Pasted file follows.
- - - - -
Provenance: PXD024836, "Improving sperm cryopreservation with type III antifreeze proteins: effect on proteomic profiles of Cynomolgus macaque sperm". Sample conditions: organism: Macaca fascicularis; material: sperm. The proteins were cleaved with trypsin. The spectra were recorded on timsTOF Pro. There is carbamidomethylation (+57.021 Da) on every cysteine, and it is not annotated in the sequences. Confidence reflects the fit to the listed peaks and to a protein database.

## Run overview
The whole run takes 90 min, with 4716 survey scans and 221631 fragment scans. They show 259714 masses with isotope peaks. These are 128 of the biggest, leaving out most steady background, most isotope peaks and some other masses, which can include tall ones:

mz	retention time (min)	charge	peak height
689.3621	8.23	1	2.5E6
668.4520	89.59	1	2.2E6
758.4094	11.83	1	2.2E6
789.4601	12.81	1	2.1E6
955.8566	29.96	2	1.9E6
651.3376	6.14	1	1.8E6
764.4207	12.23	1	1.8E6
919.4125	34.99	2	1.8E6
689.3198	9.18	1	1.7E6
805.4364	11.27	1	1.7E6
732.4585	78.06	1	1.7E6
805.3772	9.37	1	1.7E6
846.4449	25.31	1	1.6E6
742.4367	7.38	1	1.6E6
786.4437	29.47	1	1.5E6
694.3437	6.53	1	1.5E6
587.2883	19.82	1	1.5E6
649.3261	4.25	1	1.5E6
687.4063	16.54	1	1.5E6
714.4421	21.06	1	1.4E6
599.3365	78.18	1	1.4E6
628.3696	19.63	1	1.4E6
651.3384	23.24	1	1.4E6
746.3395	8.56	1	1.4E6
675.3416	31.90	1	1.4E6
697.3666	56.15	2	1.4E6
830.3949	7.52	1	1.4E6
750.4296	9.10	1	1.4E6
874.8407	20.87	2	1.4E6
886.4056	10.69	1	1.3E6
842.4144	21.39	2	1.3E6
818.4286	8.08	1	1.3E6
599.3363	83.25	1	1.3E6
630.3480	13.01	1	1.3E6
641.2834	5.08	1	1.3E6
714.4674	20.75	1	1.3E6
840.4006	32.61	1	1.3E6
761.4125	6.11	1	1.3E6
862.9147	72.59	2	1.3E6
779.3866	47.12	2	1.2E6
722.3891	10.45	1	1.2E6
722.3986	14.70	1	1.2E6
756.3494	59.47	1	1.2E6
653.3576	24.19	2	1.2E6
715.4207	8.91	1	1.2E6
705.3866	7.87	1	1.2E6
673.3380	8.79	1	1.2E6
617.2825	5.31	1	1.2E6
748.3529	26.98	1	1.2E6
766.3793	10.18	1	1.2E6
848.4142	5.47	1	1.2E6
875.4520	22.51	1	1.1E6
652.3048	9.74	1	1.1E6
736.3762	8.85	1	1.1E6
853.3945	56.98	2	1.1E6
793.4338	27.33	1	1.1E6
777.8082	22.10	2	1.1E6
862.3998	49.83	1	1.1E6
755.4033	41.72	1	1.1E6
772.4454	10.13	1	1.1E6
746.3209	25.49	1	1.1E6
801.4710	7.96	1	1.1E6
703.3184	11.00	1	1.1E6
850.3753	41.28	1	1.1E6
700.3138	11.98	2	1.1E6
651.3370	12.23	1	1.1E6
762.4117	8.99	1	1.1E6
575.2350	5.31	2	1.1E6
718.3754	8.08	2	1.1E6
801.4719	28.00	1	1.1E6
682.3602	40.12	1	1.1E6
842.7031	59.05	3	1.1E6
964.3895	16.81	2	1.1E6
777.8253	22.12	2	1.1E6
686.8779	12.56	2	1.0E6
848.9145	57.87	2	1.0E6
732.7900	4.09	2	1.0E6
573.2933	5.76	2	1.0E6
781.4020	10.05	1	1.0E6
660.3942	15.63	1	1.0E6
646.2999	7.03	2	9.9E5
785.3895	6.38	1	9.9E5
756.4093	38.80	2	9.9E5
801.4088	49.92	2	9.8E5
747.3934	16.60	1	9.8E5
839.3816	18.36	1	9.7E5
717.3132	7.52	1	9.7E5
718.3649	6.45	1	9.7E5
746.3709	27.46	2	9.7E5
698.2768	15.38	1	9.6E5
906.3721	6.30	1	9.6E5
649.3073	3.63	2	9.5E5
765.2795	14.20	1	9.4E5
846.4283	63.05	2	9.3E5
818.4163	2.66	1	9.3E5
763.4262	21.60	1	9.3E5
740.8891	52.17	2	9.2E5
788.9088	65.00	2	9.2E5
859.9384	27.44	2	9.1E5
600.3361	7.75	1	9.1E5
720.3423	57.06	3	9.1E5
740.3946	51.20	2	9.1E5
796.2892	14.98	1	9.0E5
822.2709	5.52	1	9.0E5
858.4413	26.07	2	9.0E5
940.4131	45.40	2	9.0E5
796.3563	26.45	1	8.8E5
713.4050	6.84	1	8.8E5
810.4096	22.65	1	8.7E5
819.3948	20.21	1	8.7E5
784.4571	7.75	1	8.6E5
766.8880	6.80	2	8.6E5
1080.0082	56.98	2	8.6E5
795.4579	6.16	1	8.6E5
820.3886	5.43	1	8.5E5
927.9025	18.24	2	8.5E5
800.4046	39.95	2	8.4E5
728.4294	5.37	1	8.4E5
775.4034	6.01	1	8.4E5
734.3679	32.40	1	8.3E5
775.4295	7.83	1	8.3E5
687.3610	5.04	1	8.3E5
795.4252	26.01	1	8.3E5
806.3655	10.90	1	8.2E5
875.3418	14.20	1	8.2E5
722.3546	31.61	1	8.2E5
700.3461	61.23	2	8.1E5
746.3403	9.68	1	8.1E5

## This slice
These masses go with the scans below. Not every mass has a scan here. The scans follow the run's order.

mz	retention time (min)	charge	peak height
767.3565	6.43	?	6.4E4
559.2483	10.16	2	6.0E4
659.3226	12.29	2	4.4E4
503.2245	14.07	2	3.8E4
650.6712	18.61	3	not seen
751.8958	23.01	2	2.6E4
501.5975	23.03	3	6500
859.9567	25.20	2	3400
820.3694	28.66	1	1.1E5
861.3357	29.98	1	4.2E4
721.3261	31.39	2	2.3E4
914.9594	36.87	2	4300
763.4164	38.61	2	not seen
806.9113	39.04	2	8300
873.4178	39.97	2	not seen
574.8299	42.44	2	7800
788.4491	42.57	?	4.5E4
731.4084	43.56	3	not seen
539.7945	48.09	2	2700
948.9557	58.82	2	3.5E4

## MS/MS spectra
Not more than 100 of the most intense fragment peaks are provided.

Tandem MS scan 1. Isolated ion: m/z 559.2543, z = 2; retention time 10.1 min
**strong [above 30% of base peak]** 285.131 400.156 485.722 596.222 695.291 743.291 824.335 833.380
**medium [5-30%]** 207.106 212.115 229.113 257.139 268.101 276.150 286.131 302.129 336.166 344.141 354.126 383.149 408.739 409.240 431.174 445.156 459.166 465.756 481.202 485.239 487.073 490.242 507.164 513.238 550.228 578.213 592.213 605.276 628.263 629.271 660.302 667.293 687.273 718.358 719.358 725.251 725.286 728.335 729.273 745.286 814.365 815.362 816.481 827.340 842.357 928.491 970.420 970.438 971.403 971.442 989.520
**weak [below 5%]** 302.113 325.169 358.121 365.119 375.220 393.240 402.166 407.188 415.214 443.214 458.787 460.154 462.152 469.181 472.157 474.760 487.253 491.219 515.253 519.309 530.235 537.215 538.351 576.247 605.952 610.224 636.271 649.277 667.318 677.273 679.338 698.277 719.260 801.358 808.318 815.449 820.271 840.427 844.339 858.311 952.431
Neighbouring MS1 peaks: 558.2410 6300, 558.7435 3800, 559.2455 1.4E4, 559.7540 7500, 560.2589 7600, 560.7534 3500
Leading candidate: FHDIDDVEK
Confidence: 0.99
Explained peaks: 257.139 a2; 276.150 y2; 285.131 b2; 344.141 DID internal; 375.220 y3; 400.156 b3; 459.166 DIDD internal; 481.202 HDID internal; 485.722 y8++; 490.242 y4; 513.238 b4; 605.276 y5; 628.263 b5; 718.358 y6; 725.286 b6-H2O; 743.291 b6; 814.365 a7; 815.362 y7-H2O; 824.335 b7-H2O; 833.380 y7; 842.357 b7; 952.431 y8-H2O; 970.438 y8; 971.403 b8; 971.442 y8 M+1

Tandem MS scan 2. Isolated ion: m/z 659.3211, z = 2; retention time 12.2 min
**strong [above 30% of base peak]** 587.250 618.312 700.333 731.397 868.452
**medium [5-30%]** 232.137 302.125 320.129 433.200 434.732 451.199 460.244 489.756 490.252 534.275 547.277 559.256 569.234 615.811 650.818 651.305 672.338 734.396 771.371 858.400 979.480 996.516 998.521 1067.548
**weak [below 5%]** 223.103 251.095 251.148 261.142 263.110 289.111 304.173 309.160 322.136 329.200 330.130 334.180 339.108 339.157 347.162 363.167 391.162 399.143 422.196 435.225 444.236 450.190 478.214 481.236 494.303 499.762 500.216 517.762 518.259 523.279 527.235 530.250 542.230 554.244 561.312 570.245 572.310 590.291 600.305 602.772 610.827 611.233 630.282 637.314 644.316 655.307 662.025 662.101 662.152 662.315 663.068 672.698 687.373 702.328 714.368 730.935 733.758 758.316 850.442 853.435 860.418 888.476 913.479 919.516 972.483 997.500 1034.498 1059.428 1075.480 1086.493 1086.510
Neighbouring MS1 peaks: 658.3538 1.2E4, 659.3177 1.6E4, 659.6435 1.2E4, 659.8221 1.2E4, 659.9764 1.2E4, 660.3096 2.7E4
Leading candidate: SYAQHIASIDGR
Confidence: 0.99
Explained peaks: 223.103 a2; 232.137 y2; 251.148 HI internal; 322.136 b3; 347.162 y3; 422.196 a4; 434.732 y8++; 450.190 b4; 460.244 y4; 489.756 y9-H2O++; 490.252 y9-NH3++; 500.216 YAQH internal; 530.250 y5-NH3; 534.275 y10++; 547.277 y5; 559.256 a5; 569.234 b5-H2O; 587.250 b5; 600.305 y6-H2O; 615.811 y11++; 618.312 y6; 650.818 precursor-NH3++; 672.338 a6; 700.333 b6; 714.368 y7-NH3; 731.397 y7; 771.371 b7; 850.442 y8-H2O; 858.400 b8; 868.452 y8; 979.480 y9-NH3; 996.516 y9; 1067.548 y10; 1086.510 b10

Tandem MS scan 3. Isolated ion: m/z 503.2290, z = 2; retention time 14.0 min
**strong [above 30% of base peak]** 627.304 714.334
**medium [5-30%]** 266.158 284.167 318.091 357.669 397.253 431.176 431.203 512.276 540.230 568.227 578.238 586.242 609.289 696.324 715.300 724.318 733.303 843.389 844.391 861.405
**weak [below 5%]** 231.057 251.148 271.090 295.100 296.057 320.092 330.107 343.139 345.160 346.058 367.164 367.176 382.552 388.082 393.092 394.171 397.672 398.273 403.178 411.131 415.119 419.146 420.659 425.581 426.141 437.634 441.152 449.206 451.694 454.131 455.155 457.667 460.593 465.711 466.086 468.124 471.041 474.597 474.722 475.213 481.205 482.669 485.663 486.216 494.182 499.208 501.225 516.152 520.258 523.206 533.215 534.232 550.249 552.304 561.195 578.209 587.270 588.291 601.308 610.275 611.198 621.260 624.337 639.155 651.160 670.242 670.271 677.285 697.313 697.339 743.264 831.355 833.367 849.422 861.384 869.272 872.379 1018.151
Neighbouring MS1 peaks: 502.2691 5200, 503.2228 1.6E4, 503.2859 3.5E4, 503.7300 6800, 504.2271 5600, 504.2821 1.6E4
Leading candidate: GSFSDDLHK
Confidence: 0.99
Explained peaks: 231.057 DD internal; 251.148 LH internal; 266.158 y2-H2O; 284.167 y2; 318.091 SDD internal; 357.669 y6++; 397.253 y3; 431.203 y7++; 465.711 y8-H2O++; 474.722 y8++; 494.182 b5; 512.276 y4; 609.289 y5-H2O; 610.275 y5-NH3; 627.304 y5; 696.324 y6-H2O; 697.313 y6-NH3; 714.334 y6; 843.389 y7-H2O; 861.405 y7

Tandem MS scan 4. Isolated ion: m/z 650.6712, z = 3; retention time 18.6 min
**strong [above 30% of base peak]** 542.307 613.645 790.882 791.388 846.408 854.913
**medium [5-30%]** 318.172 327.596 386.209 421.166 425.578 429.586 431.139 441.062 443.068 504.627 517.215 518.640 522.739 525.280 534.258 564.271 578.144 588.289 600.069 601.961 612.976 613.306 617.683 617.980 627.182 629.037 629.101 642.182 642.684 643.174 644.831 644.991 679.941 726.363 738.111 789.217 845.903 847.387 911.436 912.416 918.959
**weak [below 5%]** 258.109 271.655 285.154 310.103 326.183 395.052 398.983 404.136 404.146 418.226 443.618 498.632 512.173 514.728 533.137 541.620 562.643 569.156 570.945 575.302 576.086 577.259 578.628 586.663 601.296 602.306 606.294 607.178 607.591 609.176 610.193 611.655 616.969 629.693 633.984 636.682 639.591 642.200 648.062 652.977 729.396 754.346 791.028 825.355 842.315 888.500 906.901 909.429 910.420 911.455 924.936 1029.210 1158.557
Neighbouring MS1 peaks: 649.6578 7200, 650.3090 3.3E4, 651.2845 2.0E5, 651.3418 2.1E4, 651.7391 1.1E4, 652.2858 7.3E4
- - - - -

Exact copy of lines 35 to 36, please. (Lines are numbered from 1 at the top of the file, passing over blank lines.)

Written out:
842.4144	21.39	2	1.3E6
818.4286	8.08	1	1.3E6